Your prices decide whether customers will buy your products or those of your competitors. Some customers may even prioritise a low price over a quality product. 

It’s important to keep all these factors in mind when deciding the prices for your products.

In this article, we’ll outline how to set prices for your small business. We’ll also provide you with the details on popular pricing strategies, including:

  • Cost-plus pricing
  • Competitive pricing
  • Penetration pricing
  • Value-based pricing
  • Price skimming
  • Psychology pricing

How to set prices for your small business

The most common pricing mistake that first-time business owners make is to immediately set their prices as low as possible to beat the competition. While this idea has some merit, it’s far from the only pricing strategy out there. 

The prices of your products should have more to do with your own finances than the prices of your competitors. When setting prices, consider factors like manufacturing costs and monthly expenses. Even if you hope to keep your prices very low, you need to ensure that you’re making a profit somewhere. 

As well as examining your own finances, setting effective prices means conducting thorough market research. Find out what your local competitors’ prices are, and how they decide their pricing. 

You should also consider your industry as a whole, and see how cheap or expensive the type of products you sell generally are in the wider market.

See also: what is market research in business?

Different pricing strategies for your business

Cost-plus pricing

This strategy requires some calculation. To price items using a cost-plus pricing strategy, you need to add up all the expenses involved in bringing your product to market, then add a profit margin on top of that.


The expenses might include (but aren’t limited to) things like:

  • Manufacturing costs
  • Courier fees
  • Packaging costs 

The profit margin is simply an amount you’ll add on top of the expense total so that the item makes money. Profit margins vary a lot, but most retailers add between 0.5% and 6.5% of the expense total.

Competitive pricing 

Competitive pricing is similar to the strategy we mentioned before, where you’ll aim to set your prices lower than the prices of your competition.

The secret to using competitive pricing effectively is to continuously monitor competitor prices. They’ll likely adjust their prices frequently — sometimes so that they’re even lower than your prices

You need to be aware of these changes so you can react accordingly. 

Penetration pricing

This is a high-risk high-reward strategy. When using penetration pricing, you’ll sell all your products as cheaply as possible to undercut competitors. 

Then, once you’ve established a customer base through word of mouth and inexpensive products, you’ll raise prices to increase profit margins.

The risk in penetration pricing comes when you raise your prices later. Doing so can potentially cause customers to stop buying from you as they realise the low prices were only temporary.

Value-based pricing 

Luxury brands often use value-based pricing. This strategy revolves around the perceived value of the product, regardless of the manufacturing costs. 

Essentially, you’ll aim to sell your products at significantly higher prices than your competitors to create an air of luxury and exclusivity.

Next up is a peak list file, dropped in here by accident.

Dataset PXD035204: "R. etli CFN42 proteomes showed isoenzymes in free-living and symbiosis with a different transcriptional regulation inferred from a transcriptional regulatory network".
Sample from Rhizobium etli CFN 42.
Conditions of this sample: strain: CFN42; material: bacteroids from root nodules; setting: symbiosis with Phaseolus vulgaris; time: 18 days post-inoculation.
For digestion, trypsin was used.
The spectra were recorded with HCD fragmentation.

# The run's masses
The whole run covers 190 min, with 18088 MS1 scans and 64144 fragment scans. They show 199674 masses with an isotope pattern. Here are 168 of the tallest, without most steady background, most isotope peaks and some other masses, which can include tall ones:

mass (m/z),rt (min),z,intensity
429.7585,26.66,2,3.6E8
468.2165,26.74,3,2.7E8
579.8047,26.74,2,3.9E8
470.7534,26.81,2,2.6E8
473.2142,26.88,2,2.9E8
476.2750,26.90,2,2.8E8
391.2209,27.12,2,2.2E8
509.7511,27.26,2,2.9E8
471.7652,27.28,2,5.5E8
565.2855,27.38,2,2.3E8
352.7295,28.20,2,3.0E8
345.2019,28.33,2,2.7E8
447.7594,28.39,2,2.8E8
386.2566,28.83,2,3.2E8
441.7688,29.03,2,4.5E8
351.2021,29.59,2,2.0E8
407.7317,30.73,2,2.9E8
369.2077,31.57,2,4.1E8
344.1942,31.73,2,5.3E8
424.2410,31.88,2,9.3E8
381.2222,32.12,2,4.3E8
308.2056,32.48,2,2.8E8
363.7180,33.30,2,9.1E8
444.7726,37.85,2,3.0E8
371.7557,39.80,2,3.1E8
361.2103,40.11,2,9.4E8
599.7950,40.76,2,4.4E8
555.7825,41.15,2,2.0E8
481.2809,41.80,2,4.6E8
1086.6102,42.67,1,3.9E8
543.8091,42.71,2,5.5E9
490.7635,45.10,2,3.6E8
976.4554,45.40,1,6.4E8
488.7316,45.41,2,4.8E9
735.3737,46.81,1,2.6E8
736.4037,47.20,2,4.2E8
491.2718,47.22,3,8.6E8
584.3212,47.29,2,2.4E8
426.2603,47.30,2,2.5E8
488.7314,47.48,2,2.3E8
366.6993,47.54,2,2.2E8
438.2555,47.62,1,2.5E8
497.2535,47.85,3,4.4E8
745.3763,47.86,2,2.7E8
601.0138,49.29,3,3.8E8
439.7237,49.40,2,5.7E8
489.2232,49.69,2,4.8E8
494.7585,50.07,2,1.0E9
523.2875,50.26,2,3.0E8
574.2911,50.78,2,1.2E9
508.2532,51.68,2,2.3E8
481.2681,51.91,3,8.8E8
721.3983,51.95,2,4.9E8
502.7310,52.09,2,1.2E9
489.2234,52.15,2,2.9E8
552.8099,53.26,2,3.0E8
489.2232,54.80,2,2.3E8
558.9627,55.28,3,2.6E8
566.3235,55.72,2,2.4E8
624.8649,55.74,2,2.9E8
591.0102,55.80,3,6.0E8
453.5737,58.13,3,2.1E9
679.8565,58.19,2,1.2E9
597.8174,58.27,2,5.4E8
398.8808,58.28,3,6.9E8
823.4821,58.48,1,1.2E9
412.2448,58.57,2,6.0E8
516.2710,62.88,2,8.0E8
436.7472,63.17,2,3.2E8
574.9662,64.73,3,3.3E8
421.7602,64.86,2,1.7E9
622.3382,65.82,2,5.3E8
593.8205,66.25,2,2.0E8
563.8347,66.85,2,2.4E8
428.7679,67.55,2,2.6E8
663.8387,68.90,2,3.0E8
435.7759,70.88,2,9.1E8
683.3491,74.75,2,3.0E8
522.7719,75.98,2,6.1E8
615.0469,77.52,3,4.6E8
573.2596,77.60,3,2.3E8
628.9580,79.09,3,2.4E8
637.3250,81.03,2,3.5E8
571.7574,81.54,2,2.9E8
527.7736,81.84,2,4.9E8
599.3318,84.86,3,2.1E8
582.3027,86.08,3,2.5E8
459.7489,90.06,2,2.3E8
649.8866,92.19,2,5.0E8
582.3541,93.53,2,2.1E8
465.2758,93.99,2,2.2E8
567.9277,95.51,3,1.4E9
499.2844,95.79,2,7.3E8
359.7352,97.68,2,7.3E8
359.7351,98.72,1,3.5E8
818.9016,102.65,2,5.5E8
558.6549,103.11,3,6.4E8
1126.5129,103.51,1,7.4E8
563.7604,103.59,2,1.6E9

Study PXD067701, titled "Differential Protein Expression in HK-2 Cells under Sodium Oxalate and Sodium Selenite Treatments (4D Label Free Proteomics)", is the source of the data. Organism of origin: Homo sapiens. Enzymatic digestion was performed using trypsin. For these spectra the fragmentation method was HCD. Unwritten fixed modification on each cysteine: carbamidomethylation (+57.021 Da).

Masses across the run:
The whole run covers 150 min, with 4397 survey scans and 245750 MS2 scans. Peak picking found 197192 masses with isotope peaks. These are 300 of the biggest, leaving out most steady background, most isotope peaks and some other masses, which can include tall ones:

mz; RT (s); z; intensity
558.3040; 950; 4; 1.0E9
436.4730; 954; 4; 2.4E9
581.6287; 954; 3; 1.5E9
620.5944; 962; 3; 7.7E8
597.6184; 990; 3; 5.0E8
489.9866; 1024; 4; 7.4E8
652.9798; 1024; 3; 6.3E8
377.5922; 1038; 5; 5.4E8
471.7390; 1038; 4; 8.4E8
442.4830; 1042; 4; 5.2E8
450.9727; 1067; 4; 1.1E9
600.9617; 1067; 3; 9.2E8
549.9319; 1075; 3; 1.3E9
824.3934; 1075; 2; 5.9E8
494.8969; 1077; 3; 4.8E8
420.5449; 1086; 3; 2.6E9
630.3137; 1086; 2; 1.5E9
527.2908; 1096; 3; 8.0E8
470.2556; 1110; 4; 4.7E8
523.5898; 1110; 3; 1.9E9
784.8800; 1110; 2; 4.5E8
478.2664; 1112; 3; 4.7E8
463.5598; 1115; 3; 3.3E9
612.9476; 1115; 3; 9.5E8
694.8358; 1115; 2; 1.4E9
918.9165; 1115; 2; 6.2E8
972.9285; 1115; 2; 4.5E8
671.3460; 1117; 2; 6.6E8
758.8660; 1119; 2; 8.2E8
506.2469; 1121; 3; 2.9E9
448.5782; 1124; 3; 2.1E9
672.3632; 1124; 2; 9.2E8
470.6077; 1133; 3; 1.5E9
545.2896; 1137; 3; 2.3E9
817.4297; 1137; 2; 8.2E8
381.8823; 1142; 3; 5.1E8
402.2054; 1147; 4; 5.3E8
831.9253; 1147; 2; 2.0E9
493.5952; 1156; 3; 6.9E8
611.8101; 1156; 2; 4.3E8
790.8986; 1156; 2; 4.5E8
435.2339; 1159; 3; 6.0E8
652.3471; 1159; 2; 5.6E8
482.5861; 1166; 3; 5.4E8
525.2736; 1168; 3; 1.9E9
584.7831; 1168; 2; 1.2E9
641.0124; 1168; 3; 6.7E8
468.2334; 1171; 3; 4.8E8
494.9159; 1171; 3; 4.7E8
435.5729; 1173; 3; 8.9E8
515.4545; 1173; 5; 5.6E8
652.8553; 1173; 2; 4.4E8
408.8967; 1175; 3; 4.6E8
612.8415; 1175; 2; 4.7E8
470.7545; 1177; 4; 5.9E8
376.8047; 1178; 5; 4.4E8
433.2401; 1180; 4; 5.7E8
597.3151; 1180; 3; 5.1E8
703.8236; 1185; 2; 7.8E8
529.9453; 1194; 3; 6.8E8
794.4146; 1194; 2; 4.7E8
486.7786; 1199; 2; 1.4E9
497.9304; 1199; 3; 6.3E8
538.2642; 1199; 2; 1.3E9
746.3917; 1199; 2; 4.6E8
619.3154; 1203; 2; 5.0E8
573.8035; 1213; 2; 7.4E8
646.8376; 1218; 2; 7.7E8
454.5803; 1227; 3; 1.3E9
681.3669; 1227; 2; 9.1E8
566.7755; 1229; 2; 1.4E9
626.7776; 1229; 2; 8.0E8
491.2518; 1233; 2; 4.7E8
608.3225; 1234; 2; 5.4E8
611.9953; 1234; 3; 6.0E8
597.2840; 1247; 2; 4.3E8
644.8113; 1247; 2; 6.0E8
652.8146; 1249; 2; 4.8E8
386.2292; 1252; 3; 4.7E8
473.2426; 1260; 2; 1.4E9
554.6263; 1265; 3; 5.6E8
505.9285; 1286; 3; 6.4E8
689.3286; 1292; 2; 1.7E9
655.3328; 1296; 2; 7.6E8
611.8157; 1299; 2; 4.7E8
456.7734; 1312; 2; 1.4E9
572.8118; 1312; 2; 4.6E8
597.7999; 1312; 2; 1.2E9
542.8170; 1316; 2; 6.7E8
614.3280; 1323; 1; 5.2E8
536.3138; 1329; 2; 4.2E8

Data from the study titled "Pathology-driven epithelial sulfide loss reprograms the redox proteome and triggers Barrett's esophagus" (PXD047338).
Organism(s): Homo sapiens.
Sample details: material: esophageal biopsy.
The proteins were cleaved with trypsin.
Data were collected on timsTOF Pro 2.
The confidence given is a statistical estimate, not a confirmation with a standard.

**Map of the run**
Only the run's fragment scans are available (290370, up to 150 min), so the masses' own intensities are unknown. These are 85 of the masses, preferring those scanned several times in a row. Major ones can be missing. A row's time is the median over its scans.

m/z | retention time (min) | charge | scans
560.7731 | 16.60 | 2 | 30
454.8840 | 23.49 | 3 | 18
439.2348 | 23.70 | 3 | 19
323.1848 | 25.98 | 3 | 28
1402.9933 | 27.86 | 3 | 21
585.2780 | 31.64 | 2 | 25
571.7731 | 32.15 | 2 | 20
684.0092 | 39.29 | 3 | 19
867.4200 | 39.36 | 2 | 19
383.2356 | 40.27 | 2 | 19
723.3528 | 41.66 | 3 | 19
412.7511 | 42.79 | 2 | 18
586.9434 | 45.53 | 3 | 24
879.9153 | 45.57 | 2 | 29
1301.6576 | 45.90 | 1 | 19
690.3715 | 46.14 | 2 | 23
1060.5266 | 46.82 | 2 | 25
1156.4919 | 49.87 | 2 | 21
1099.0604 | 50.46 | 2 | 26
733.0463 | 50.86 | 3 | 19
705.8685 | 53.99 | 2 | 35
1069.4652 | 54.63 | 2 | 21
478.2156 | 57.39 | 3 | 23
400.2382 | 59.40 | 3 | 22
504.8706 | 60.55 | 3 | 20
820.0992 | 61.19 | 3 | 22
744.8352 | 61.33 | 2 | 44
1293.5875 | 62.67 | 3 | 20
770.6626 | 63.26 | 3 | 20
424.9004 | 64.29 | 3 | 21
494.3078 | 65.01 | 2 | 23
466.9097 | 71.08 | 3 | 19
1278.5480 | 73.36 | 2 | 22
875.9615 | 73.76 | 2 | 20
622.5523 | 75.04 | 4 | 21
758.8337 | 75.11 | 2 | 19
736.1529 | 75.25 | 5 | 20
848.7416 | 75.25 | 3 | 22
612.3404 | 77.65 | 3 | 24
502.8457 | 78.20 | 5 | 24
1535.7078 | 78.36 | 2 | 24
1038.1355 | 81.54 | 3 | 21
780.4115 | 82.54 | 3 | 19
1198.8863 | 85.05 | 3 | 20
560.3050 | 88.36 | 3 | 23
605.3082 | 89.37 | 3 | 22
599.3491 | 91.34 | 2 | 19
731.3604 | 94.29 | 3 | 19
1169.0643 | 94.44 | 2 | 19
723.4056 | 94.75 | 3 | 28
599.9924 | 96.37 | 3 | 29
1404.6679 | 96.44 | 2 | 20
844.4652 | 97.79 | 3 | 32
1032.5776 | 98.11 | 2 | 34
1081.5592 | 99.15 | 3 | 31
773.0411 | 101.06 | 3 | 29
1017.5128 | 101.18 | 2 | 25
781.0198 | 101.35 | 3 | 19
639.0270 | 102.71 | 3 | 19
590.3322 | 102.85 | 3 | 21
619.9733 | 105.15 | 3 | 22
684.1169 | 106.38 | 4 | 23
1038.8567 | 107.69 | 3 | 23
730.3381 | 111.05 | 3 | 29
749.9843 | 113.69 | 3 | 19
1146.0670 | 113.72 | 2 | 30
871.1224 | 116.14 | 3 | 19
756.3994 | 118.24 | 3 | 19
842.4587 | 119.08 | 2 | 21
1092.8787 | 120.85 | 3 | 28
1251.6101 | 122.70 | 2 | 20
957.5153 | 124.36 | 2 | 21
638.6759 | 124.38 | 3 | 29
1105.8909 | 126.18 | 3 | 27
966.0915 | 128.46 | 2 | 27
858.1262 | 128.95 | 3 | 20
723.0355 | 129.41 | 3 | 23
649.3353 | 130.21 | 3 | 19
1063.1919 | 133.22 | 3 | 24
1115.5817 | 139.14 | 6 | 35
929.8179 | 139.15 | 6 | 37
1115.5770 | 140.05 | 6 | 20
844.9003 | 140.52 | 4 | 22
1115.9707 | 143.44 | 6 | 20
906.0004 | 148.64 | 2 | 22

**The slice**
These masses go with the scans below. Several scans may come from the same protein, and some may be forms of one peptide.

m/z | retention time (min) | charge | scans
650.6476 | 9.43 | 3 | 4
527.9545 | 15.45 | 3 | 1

Value-based pricing only works with quality products, as inflating the prices on poorly made items is unlikely to work. 

You may also need to invest a lot of money in marketing and brand awareness to ensure a value-based pricing strategy works.

Price skimming 

Price skimming is common among technology companies or other industries that have enthusiastic early adopters. 

The strategy means setting a high price for the product at first, then lowering prices as consumer interest wanes and competitors enter the market. 

Timing is very important in price skimming. Businesses need to monitor their sales carefully, so that they can maximise the amount of time they can keep products at a higher price point. If you lower the prices  before sales begin to dip, the business will lose out on revenue.

Psychology pricing

It’s difficult to base your entire strategy on psychology pricing, so it’s best used alongside other strategies to ensure effectiveness. Psychology pricing relies on taking advantage of how customers feel about prices rather than their logic. 

A famous example of psychology pricing is to sell an item for £X.99 instead of the closest round number (i.e. £2.99 instead of £3). Although there’s barely a difference between the two, customers tend to perceive the £X.99 as much cheaper. 

Value-based pricing can also benefit from using this trick in reverse. By using a round number or multiple of ten in the item price, you can communicate a sense of high value.

Captive product pricing

If you sell a product that requires a consumable component, like razors and razor blades, this might be a good strategy for you. It involves selling the base product cheaply, but adding a considerable profit margin to the consumable element.

Since customers need to buy the consumable to use the base product, they’re tied in to continuously buying replacement consumables. This helps generate revenue for your company in the long run. 

Manage sales revenue with Countingup 

If you find the right price level for your goods, you should notice an increase in your sales revenue. Unfortunately, this also means having to do more financial admin. You can avoid spending hours on bookkeeping tasks by using accounting software like Countingup.

Countingup is the business current account and accounting software in one app. It automates complicated bookkeeping admin for thousands of self-employed people across the UK. 

Start your three-month free trial today